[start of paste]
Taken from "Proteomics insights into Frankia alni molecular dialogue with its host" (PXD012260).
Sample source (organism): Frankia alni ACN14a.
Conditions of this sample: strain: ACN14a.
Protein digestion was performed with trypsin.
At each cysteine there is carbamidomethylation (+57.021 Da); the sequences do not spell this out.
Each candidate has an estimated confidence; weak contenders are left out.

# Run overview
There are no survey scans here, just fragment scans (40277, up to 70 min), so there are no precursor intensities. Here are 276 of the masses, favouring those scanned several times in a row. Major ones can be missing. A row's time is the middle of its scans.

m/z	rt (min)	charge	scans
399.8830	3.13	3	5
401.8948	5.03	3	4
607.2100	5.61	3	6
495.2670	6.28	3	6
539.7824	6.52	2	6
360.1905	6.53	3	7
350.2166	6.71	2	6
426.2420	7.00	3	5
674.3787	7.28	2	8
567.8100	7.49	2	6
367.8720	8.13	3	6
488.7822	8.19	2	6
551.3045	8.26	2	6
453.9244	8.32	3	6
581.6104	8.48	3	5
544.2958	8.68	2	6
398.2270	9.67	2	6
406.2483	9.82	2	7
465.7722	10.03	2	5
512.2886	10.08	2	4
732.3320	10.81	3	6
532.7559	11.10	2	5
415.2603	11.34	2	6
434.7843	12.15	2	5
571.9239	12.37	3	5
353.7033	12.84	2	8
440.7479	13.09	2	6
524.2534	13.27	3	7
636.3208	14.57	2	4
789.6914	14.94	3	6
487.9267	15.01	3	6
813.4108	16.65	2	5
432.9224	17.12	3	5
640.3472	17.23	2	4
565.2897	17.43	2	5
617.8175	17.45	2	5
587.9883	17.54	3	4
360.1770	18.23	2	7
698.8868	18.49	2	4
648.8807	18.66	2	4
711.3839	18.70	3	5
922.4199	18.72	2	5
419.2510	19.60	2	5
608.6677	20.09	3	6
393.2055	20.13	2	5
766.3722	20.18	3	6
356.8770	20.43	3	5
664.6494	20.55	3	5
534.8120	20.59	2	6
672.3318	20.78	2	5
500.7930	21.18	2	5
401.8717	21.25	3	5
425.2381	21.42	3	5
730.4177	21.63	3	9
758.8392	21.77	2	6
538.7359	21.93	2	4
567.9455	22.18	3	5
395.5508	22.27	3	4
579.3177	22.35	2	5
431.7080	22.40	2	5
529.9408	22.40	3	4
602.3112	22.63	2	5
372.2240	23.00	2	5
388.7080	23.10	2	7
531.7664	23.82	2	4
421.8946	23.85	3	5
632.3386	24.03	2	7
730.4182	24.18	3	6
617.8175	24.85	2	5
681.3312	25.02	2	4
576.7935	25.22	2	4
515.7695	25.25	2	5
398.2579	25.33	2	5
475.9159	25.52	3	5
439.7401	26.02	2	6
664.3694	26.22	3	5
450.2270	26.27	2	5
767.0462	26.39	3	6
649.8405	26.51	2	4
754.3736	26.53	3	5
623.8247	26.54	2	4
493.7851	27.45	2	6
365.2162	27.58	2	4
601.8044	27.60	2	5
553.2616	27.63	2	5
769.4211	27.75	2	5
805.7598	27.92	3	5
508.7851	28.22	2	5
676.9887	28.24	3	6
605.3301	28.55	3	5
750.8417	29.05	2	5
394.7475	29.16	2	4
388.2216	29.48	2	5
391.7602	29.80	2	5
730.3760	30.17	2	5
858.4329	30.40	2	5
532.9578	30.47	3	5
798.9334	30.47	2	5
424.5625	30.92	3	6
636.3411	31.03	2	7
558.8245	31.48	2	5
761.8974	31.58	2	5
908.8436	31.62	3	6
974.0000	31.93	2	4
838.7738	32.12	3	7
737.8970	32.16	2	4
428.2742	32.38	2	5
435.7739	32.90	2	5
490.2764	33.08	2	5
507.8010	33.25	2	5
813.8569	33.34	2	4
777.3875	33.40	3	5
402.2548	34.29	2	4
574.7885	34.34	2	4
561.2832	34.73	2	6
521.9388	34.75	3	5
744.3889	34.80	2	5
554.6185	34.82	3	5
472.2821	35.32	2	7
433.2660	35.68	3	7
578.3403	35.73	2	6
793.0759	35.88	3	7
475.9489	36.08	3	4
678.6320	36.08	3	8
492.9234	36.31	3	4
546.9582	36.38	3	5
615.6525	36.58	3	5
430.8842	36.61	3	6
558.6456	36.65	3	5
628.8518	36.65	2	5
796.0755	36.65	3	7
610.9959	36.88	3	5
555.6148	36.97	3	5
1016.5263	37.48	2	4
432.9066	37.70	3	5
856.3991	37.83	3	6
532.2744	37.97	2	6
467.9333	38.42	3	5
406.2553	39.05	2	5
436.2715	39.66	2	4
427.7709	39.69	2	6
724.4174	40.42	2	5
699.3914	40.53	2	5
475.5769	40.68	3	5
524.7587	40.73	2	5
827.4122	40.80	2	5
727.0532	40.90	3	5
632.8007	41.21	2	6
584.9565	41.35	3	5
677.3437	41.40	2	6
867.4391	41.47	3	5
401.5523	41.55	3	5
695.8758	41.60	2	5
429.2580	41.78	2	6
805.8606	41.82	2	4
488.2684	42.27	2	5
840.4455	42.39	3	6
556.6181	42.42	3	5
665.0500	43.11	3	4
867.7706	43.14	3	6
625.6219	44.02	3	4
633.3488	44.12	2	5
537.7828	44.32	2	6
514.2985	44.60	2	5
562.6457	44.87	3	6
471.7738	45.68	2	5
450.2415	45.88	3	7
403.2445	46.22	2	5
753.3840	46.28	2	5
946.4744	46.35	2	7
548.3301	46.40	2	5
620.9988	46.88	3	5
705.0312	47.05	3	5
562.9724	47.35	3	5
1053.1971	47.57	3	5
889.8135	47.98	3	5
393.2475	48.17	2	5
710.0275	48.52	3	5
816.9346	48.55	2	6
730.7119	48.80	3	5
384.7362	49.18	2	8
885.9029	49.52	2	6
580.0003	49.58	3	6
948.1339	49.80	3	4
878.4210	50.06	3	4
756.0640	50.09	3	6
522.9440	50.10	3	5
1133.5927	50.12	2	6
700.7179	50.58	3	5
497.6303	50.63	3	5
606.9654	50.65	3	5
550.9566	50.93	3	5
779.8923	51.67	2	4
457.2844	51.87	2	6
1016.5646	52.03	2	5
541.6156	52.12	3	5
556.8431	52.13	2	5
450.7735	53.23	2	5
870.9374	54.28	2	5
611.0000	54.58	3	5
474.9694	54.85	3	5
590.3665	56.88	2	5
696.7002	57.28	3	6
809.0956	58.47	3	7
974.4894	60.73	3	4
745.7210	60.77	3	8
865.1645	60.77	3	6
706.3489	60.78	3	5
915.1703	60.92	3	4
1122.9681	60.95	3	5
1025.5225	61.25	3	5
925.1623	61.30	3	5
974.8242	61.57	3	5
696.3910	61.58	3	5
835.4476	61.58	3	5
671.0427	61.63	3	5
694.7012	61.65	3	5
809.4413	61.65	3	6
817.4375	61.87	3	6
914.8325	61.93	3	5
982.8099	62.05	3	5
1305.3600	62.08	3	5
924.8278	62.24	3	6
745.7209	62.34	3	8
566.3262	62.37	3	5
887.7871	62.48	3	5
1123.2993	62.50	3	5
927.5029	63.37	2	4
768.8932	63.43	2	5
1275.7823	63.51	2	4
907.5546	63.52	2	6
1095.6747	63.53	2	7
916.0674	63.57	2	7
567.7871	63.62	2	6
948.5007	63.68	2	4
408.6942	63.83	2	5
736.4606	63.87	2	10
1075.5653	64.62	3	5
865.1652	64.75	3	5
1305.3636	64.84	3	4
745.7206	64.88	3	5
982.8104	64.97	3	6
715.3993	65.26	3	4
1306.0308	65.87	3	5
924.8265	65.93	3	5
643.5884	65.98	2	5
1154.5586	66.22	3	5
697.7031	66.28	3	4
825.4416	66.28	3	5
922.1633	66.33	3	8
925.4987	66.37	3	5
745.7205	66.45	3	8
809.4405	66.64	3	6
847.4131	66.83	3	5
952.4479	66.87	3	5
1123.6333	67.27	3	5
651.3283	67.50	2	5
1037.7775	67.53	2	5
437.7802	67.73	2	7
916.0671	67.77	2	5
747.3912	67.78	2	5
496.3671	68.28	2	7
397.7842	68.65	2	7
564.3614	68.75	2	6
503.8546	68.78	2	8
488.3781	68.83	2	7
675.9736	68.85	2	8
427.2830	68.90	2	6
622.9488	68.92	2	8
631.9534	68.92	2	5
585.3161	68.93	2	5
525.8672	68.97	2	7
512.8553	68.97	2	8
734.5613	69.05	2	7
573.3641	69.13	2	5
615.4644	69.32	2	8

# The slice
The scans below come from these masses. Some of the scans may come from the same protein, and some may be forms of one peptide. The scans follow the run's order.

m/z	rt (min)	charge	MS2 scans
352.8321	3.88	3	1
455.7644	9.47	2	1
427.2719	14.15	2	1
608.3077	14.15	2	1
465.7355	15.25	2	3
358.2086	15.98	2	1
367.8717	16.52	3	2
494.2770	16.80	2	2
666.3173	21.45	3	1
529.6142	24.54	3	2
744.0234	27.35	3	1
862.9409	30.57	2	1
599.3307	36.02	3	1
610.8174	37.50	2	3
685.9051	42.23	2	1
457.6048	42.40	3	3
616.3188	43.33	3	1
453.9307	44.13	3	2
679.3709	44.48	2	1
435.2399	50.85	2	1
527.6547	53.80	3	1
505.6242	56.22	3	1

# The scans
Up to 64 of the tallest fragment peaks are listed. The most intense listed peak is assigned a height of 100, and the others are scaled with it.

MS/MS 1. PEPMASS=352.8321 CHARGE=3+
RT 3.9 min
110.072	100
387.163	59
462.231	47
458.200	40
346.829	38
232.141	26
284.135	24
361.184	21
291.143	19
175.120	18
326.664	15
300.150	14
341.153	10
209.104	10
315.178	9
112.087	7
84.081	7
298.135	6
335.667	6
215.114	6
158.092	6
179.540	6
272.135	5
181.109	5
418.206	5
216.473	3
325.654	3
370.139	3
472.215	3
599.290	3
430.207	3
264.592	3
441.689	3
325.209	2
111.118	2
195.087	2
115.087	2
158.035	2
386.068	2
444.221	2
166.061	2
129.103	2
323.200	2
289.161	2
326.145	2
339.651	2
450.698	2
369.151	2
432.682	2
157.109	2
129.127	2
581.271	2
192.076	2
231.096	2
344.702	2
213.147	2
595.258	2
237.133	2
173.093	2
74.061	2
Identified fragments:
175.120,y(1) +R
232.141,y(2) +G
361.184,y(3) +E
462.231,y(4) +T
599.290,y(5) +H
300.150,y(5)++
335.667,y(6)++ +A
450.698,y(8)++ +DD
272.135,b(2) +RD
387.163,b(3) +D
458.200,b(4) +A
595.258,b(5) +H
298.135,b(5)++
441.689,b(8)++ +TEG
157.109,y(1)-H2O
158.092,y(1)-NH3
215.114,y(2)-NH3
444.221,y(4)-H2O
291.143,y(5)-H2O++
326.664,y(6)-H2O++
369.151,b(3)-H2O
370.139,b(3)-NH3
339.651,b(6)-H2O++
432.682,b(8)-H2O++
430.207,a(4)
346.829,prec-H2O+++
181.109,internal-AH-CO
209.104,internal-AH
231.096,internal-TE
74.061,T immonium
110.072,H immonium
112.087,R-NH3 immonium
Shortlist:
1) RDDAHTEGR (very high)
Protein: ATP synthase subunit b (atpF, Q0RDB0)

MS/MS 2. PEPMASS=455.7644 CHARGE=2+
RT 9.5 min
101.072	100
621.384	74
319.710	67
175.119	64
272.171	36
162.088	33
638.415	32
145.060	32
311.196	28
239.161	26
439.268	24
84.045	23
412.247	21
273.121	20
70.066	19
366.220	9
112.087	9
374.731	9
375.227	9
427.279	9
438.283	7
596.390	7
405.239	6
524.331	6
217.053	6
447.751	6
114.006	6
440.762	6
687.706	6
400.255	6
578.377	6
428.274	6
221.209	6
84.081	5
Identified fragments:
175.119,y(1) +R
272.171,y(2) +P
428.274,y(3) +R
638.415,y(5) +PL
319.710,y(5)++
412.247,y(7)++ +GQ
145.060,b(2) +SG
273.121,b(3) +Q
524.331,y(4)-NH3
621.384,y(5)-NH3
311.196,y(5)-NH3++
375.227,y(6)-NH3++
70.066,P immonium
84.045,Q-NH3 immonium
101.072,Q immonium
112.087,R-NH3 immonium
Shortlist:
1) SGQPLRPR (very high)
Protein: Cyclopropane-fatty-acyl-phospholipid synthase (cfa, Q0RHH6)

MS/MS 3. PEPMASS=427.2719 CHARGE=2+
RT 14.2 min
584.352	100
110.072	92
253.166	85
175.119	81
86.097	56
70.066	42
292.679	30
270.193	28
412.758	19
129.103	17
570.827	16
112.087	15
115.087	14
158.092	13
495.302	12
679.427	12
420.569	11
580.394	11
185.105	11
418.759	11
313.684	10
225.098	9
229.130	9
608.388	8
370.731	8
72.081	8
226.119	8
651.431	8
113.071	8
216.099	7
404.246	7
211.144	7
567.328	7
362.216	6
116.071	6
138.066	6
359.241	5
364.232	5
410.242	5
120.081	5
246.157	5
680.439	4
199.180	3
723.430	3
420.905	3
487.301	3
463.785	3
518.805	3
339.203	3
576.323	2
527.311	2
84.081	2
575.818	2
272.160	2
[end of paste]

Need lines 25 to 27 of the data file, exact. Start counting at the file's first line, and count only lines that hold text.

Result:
544.2958	8.68	2	6
398.2270	9.67	2	6
406.2483	9.82	2	7